Ward was writing his journal when he noticed from information on a screen across from him that the train was going "very, very fast."
"We went round a sharp turn and all of a sudden you could tell one set of wheels left the rails," he said. "We were just riding on one set of wheels for two or three seconds."
Luggage started falling from the overhead racks "and then after one or two seconds, you could feel us leave the other set of the tracks and the train rotated about 90 degrees."
Ward blacked out before the train hit the ground, regaining consciousness only as he was being helped out of the train.
He registered nothing of the chaos inside and it took him a couple of minutes to grasp that what he was seeing outside was not a dream -- and that people were dead.
"They were helping out other people -- there were bodies, there was screaming, there was smoke."
The survivors looked like the walking dead, he said. "I've got staples all over my scalp, I was covered in blood. They've scrubbed most of it off me now but everyone was just covered in their own blood and occasionally the blood of others. It was gruesome to say the least."
Ward, who has already fought off a rare intestinal cancer, said he was very thankful to have survived this latest brush with death and he wants to continue his two-year mission in Spain.
Another victim, speaking from a hospital bed with his arm in a sling, told CNN affiliate Atlas that it seemed like the train was going fast.
"But we didn't know what was the maximum speed, so I thought it was normal," he said, "And suddenly there was a curve, the suitcases fell, and everything went dark. And I hit my head a ton of times, and 10 seconds later I was wedged between seats, and I had people's legs on top of me."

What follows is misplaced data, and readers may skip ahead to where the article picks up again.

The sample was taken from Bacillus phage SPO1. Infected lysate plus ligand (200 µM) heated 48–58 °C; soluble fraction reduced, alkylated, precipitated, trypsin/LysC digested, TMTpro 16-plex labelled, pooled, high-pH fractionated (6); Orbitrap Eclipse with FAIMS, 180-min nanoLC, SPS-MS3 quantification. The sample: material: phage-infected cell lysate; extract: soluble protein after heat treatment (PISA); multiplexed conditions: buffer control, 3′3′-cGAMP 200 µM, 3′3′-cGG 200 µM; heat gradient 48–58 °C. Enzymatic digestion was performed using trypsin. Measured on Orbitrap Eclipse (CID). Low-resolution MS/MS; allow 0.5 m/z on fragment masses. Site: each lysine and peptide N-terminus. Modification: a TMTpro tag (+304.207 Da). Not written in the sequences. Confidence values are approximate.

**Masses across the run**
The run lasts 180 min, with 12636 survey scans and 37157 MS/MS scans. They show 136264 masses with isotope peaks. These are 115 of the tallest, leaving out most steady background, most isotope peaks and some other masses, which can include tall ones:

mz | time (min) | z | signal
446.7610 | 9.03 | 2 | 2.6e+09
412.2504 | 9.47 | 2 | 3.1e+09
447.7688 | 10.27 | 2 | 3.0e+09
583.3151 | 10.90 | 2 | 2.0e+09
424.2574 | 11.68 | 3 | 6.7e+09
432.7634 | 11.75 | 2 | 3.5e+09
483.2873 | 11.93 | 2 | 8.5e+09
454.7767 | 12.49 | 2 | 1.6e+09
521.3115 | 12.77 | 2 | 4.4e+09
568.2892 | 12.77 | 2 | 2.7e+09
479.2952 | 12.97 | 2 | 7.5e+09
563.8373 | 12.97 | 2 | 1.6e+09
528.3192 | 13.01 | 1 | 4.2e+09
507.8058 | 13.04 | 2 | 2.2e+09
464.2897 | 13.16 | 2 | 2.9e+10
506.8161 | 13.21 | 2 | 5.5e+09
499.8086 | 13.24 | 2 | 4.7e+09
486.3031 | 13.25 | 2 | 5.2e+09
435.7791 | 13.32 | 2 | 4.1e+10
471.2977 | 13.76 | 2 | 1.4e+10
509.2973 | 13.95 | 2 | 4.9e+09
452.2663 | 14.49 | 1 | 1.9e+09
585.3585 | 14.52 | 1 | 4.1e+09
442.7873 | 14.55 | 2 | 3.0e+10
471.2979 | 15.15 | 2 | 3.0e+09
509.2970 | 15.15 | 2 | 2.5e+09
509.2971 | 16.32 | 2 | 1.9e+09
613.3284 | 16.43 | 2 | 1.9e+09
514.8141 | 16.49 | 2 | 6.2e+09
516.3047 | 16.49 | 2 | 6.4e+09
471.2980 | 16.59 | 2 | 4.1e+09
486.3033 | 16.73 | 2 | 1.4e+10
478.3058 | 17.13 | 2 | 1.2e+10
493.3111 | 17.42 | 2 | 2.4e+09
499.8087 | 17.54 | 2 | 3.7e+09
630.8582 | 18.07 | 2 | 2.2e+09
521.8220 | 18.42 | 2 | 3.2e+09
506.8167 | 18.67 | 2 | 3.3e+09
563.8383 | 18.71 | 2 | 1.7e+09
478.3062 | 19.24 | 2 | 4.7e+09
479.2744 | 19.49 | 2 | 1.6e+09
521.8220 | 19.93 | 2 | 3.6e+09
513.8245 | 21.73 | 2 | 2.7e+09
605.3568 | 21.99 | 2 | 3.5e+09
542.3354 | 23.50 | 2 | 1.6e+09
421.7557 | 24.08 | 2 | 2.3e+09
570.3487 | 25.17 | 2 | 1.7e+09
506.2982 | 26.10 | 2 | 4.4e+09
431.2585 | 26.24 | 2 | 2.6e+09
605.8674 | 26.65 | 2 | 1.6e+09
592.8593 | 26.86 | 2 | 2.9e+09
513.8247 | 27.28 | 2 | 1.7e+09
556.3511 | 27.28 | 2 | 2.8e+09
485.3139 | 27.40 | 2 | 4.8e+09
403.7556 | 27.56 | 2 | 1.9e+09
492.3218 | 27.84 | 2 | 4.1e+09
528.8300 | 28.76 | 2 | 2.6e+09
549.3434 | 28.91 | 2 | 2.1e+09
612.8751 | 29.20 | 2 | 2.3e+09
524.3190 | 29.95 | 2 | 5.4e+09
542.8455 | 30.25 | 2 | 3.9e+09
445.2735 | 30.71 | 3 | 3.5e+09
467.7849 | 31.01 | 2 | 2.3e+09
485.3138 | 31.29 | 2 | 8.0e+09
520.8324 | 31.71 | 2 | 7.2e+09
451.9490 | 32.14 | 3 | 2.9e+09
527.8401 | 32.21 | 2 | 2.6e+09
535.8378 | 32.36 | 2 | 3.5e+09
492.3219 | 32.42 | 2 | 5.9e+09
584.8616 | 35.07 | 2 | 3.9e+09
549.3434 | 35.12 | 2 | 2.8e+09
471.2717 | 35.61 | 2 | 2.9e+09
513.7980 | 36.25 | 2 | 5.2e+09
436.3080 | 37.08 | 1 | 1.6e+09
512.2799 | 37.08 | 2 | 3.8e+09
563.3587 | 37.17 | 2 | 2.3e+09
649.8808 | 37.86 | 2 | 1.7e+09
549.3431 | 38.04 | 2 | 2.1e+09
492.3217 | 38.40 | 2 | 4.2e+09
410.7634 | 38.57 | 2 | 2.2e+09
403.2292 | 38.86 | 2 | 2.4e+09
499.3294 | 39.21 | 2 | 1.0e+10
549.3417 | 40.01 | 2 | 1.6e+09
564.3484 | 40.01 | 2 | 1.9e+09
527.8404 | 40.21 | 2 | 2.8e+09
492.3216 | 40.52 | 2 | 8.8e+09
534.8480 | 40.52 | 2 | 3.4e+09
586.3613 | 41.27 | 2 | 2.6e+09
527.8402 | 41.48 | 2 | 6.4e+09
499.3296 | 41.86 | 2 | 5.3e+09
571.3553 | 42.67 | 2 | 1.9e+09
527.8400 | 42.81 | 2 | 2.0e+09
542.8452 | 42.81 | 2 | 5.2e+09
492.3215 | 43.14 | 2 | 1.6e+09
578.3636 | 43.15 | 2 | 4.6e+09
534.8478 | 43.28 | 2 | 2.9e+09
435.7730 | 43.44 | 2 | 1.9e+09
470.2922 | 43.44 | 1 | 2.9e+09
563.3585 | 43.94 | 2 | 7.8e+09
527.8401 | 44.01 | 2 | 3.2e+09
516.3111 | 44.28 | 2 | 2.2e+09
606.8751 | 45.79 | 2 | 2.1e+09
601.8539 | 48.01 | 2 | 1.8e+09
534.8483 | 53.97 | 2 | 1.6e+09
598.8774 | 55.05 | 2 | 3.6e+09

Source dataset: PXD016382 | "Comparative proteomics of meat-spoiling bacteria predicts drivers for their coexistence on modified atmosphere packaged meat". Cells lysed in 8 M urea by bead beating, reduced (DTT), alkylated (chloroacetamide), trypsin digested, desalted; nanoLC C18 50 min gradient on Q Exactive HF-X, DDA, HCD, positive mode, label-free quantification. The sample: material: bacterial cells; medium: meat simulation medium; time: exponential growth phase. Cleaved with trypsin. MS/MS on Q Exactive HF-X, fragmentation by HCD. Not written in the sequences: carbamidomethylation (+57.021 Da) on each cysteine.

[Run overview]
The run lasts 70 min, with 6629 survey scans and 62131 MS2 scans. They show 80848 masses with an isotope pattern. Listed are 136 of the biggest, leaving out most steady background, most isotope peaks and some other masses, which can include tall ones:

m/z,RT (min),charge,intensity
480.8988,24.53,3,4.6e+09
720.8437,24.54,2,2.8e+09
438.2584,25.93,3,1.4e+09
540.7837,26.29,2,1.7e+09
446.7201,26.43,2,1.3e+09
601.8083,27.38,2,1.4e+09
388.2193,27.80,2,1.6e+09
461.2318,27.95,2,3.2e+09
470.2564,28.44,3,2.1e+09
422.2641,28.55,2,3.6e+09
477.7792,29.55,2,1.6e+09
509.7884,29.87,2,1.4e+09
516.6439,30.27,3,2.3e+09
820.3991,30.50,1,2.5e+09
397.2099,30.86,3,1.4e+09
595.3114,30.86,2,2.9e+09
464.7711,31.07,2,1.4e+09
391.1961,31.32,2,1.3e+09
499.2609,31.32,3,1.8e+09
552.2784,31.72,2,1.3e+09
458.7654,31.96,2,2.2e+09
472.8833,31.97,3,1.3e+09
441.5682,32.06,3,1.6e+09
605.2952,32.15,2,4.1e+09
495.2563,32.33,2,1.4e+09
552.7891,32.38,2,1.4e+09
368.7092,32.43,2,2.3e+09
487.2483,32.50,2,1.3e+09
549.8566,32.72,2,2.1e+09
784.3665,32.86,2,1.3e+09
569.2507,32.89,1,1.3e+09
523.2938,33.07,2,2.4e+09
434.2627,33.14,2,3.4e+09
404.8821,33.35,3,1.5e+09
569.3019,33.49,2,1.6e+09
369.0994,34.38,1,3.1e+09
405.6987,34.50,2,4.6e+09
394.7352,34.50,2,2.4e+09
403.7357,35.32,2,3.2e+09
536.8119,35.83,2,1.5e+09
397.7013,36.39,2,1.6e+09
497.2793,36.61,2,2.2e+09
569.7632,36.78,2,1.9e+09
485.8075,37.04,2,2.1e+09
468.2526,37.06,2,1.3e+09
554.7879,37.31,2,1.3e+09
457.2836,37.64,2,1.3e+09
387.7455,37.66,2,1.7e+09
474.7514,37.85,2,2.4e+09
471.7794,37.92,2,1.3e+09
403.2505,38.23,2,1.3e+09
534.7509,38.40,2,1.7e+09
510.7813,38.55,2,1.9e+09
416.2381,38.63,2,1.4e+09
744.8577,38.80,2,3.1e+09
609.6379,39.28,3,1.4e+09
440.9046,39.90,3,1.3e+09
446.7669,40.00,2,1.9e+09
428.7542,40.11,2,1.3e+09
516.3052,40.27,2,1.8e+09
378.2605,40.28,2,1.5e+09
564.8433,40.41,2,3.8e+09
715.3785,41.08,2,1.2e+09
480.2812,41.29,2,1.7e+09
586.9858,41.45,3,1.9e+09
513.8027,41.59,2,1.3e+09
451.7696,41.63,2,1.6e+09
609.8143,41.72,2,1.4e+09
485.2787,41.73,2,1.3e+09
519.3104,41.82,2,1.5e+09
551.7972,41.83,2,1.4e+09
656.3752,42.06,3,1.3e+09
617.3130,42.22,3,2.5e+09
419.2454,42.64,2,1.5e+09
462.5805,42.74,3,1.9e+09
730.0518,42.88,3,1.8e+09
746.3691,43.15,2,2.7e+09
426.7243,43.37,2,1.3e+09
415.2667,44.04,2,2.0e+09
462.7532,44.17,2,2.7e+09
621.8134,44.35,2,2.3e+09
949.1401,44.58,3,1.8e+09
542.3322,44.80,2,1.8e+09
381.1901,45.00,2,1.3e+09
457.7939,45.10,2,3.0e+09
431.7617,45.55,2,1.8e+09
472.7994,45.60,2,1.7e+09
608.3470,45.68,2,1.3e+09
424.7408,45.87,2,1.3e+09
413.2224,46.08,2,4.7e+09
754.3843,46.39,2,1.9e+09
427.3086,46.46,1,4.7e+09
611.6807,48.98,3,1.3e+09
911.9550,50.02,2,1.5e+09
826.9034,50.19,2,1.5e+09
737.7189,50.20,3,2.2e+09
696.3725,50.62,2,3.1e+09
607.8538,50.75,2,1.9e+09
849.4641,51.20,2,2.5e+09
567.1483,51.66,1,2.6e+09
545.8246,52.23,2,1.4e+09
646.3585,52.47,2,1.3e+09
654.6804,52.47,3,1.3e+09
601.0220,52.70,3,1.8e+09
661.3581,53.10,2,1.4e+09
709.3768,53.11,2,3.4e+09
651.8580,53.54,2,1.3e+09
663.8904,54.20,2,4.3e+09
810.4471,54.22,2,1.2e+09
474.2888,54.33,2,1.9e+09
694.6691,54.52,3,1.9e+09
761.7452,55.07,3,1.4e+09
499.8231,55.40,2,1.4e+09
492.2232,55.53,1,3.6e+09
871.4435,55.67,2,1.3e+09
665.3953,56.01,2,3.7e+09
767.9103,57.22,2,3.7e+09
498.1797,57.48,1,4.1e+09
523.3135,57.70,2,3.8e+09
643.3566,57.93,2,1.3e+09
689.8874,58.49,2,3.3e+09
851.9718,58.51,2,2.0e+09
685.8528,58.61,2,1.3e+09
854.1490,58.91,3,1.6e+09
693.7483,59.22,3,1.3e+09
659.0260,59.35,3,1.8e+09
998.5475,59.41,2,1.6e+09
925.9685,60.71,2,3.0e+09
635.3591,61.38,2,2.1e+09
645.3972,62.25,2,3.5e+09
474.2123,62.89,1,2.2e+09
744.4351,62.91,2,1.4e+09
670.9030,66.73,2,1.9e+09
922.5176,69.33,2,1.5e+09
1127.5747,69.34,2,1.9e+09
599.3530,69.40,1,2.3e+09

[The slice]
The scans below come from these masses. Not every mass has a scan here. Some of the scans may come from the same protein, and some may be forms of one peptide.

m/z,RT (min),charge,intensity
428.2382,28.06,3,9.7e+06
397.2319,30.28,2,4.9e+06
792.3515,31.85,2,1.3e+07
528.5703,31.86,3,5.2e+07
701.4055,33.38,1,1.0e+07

As he waited for rescuers to pull him from the wreckage, he heard other passengers yelling.
"I heard little children screaming. ... I also heard two girls that yelled out, one supporting the other," he said.
U.S. citizen killed on way to see her son
When the train crashed, Ana-Maria Cordoba was on the way with her husband and their daughter to visit her son, who had been on a pilgrimage in Spain, the Catholic Diocese of Arlington told CNN.
Cordoba, who worked for the diocese, was killed, spokesman Michael Donahue said.
Her husband and daughter are hospitalized in stable condition, the diocese said.
CNN's Houston affiliate KHOU named a couple from the Texas city, Robert and Myrta Fariza, as also being among the injured Americans.
According to an image it published of a note apparently posted on the door of their home, Myrta Fariza is in critical condition. Her husband was also injured but is "recovering well," it said.
Interim charge d'affaires Luis G. Moreno at the U.S. Embassy in Madrid said it was in touch "with families of some injured American citizens."
A British citizen was also among the injured, UK Foreign Secretary William Hague said.
The state rail company, Renfe, stated that 218 passengers were on the manifest. It's not clear how many crew and staff were aboard the train.
'We cry for the victims'
Spain's King Juan Carlos and his wife, Queen Sofia, visited a hospital in Santiago de Compostela on Thursday evening to meet some of those who were injured.
"All Spaniards, we are united at this time. ... Really all Spaniards join in the pain of the families of the dead," he said. "We hope that the wounded will recover, little by little."
The royal family canceled all events scheduled for the day out of respect for the day of mourning, the royal household told CNN.